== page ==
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Sunday, April 06, 2014

First Reviews Confirm Replay as a Strategy, Not a Cure-All - NYTimes.com

Watching a manager come out and just stand around with an umpire is very irritating. Baseball already had a problem with pace. This just makes it worse.

On close plays, managers have gone out to talk to the umpires, essentially stalling as team video technicians studied the play. Coaches have then signaled to the manager about whether to formally challenge. Yet of the first 20 reviews, only eight were overturned.

40% of challenged plays have been overturned? I’d say La Russa’s comments are way off.

Managers, La Russa said, should save their challenges for the truly pivotal moments.

“I’ve been hearing more and more sabermetric guys advising managers — since umpires really don’t miss many calls, and impactful plays don’t happen that often — to use their challenge at the first opportunity,” he said.

“Well, that’s what Bruce did. He had the right to do it. But later that inning, he did not have a challenge. We’re advising managers to use your gut, and if your gut tells you this is a key play to challenge or not.”

Jim Furtado Posted: April 06, 2014 at 06:05 PM | 89 comment(s) Login to Bookmark
  Tags: replay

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   1. Jose Can Still Seabiscuit Posted: April 06, 2014 at 11:45 PM (#4680689)
I went to two games this weekend. The system needs to be changed not allowing managers to argue. If you want to challenge, challenge. Otherwise shut up and get back in the dugout.
   2. Infinite Joost (Voxter) Posted: April 07, 2014 at 12:13 AM (#4680705)
This has been a highly unpleasant development in my baseball-watching life. Baseball games, god love them, are not matters of life and death. The amount of mound-trotting, pitcher-subbing, and commercial-time-outing already makes the game slower than it ought to be; now we have this. It was already the worst aspect of football; did we have to make it the worst aspect of baseball, also?
   3. The Yankee Clapper Posted: April 07, 2014 at 12:18 AM (#4680707)
If you want to challenge, challenge. Otherwise shut up and get back in the dugout.

A manager should be allowed to ask, or even urge, the umpires to confer, since it might save him a challenge, and could also affect which team has the burden of proof if a challenge is filed.
   4. Davo Dozier Posted: April 07, 2014 at 12:29 AM (#4680710)
I'd say the response from the...BBTF-type crowd to instant replay has been an overwhelmingly resounding "Oh Dear God It Sucks Make It Go Away."

But how about the average fan--I feel like I'm out of touch with that crowd. In other words, does anyone like this?
   5. Rafael Bellylard: Built like a Panda. Posted: April 07, 2014 at 12:49 AM (#4680716)
For all those who are complaining about the speed of play issue with instant replay, all I can say is the average amount of time that instant replay takes is a lot less than the average amount of time a manager or player argues with an umpire before getting ejected.

I think it's a step in the right direction.
   6. Lars6788 Posted: April 07, 2014 at 01:57 AM (#4680722)
It seems like everyone is on the ball - it's not like in other sports, where it seems like you are waiting five minutes for the officials to make a call and everyone is just standing around.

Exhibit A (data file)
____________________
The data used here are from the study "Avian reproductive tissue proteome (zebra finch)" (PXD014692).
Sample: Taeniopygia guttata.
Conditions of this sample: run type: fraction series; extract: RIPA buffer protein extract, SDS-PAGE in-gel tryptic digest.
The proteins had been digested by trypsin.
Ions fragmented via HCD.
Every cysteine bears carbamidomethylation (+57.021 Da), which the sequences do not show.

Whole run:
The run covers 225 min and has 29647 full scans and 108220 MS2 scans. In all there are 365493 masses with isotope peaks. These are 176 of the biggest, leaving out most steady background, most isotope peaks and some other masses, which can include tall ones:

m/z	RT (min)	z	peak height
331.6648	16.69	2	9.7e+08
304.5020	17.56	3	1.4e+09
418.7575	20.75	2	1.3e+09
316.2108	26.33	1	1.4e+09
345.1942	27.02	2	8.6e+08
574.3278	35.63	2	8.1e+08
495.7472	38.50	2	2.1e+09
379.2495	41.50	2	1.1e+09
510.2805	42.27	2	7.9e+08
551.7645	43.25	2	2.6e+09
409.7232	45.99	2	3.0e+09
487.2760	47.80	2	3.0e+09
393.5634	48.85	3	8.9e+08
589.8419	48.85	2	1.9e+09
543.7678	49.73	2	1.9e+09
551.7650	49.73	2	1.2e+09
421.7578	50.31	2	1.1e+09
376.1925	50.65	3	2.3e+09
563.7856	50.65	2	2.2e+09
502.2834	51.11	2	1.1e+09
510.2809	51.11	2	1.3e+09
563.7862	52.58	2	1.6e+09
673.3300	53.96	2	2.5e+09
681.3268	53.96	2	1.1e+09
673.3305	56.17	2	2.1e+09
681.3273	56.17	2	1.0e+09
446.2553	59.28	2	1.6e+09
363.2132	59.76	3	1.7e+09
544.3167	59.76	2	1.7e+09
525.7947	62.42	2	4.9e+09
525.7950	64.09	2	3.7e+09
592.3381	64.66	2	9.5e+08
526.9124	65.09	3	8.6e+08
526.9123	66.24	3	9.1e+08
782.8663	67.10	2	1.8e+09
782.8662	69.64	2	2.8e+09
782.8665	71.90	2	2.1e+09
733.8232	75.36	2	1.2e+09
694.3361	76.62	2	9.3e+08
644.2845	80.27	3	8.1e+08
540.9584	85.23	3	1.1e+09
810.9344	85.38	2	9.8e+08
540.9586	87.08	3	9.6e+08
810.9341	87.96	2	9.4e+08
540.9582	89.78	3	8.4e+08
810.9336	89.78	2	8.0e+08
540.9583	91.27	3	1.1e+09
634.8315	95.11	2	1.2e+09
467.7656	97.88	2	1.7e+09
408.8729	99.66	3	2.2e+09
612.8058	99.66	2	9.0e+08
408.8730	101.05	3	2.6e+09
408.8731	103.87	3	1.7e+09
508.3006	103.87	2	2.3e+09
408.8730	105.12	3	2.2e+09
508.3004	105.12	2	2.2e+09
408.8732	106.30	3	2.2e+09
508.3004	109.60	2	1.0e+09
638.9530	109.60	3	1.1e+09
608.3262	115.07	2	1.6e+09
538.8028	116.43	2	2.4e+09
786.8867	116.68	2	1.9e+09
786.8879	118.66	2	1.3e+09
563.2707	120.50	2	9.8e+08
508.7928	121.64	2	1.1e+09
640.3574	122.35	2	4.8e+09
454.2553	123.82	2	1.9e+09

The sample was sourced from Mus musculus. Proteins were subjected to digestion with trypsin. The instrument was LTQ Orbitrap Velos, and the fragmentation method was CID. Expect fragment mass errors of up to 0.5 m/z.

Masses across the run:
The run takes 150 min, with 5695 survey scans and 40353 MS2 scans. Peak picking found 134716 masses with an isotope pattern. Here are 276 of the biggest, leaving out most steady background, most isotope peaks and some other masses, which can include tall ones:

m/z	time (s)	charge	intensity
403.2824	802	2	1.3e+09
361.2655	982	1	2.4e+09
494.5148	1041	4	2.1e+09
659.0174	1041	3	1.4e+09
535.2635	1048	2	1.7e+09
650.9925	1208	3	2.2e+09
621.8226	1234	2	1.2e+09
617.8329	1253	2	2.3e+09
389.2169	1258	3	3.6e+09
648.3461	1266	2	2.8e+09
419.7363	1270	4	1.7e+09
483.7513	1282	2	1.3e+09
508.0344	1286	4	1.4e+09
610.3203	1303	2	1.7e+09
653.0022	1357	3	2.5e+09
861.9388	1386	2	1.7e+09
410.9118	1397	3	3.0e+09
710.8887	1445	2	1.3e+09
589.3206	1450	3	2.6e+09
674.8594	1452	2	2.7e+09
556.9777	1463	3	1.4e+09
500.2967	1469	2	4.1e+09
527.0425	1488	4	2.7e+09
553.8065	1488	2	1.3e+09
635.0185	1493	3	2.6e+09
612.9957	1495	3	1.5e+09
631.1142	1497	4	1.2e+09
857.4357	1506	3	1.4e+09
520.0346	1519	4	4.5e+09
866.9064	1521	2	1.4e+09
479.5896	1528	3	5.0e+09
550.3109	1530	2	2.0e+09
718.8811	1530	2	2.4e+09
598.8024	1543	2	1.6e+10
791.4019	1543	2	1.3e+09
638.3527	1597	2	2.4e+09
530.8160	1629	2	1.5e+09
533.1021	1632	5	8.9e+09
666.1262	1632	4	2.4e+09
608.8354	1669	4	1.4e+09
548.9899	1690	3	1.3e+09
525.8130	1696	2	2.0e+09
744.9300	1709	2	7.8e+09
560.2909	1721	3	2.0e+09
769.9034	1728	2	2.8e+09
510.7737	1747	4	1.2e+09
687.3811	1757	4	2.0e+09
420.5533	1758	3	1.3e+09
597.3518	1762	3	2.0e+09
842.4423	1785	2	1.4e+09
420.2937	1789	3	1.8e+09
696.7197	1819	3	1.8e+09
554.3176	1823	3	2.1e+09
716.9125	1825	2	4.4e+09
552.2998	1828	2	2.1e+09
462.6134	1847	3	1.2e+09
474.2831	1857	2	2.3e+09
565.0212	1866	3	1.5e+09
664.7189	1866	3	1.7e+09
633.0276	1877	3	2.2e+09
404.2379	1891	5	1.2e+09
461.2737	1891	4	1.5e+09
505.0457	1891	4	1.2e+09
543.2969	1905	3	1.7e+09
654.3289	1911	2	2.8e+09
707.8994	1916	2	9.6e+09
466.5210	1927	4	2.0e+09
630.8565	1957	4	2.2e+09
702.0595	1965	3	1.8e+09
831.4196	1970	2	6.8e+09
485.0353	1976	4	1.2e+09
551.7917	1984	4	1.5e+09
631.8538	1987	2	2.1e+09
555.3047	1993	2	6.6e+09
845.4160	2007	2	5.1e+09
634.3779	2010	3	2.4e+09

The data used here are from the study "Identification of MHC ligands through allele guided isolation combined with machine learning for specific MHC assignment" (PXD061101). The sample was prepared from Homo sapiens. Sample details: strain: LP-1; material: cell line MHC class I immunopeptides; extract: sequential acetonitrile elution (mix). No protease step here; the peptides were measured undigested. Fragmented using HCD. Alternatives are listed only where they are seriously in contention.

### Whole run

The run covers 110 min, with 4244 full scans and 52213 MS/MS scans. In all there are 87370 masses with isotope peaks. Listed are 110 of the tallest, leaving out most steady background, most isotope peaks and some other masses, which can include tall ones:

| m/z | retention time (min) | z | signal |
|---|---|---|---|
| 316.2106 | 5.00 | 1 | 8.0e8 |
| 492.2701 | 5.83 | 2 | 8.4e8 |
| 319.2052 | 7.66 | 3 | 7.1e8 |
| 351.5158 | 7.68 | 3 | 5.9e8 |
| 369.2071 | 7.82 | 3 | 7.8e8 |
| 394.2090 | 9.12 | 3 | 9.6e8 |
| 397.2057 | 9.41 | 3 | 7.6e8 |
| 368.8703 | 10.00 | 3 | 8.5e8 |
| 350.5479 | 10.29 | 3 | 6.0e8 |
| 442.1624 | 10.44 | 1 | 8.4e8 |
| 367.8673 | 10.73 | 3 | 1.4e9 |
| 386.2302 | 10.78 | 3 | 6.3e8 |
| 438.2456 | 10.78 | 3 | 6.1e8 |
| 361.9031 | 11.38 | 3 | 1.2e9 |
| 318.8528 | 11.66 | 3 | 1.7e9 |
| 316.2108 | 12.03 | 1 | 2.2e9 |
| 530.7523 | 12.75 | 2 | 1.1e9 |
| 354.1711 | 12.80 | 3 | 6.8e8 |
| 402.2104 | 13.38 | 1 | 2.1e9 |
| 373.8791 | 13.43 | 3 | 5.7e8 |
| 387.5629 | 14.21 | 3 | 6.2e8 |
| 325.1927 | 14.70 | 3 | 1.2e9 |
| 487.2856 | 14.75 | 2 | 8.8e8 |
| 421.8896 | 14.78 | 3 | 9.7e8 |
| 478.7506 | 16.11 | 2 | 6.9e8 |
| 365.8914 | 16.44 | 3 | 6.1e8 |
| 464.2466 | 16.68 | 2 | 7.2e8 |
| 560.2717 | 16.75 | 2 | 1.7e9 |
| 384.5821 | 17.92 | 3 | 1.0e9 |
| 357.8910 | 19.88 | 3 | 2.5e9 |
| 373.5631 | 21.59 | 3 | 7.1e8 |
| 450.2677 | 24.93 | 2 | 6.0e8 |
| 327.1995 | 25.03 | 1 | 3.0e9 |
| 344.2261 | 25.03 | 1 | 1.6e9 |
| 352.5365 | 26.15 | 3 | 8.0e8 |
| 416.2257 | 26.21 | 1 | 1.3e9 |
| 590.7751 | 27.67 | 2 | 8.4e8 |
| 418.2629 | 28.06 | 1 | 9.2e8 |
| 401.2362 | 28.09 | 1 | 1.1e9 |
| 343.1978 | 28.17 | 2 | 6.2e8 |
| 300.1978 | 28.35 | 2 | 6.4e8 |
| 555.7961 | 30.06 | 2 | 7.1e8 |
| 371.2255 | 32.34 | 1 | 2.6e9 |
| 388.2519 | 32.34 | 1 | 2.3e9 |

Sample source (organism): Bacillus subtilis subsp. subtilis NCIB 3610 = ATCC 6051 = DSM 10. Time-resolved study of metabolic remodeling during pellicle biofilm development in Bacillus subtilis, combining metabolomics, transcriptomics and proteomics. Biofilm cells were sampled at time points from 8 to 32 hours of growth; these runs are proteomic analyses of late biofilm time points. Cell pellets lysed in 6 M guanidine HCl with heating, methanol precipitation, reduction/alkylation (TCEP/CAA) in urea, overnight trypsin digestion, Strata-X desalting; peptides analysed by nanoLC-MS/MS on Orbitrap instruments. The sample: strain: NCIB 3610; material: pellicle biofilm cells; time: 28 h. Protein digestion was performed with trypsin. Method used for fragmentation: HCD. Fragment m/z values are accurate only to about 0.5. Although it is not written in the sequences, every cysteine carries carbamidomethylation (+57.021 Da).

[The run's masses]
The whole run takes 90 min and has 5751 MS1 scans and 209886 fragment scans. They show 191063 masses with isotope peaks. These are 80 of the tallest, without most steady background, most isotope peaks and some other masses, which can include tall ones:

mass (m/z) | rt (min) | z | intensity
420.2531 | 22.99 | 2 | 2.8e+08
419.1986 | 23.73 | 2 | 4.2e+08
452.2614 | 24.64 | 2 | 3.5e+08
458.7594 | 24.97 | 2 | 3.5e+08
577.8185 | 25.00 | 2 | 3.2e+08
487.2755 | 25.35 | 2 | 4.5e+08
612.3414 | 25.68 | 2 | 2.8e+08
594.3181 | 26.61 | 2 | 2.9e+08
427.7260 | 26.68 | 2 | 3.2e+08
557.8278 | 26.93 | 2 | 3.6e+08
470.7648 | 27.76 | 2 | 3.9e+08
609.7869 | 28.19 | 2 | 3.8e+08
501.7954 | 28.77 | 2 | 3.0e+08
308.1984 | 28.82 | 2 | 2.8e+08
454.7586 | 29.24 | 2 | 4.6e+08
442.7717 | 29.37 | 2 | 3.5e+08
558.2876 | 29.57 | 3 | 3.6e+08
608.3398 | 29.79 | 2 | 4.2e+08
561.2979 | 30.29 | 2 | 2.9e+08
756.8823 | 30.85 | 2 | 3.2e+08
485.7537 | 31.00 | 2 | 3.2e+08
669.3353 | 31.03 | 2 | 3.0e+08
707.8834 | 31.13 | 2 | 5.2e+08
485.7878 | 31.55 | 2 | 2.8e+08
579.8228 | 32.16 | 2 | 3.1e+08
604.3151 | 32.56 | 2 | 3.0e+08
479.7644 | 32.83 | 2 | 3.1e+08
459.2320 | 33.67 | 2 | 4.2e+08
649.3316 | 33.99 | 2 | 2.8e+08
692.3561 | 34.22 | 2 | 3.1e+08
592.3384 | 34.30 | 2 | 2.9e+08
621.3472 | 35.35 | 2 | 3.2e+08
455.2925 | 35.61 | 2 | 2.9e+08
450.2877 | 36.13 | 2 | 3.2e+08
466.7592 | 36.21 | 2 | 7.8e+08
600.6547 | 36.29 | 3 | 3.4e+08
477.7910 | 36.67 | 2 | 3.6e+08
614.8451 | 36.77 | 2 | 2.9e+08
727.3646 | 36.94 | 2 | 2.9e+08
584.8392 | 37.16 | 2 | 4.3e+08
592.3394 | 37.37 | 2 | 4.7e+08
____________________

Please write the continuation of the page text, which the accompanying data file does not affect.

I think it helps, it's not actually the umpires who re-watch the questionable play.

I like the idea of getting the call right instead of leaving it up in the air for further speculation.
   7. Bhaakon Posted: April 07, 2014 at 02:12 AM (#4680723)
For all those who are complaining about the speed of play issue with instant replay, all I can say is the average amount of time that instant replay takes is a lot less than the average amount of time a manager or player argues with an umpire before getting ejected.


True, but for TV viewers at least, the broadcast would cut to commercial after a controversial inning-ending play, and we'd be spared any managerial angst or player complaints (unless something came up it, in which we'd get a replay during the next inning). Now they don't dare cut away in haste, for fear of a challenge. But, of course, they're still going to show the same number of commercials, so...blargh.

The point of replay to reduce umpiring errors as much as possible. The goal of the manager to win the game. I don't see how mixing the two was ever going to be anything less than a disaster. Just look at how they abuse mound visits and throws to first when they're stalling for a reliever to warm up. Of course the managers were going to milk it for every possible tactical advantage, watchability be damned.
   8. Crispix reaches boiling point with lackluster play Posted: April 07, 2014 at 02:13 AM (#4680725)
For all those who are complaining about the speed of play issue with instant replay, all I can say is the average amount of time that instant replay takes is a lot less than the average amount of time a manager or player argues with an umpire before getting ejected.

But these replays are happening far more often than manager arguments and ejections.
   9. Rafael Bellylard: Built like a Panda. Posted: April 07, 2014 at 03:35 AM (#4680733)
But these replays are happening far more often than manager arguments and ejections.


I agree with that, however there is another byproduct. Has a player or manager been ejected yet this season?
   10. bjhanke Posted: April 07, 2014 at 04:52 AM (#4680736)
Those of us who remember The Denkinger Call are delighted to see instant replay. And, in reality, that is the sort of play that replay is aimed at correcting. - Brock Hanke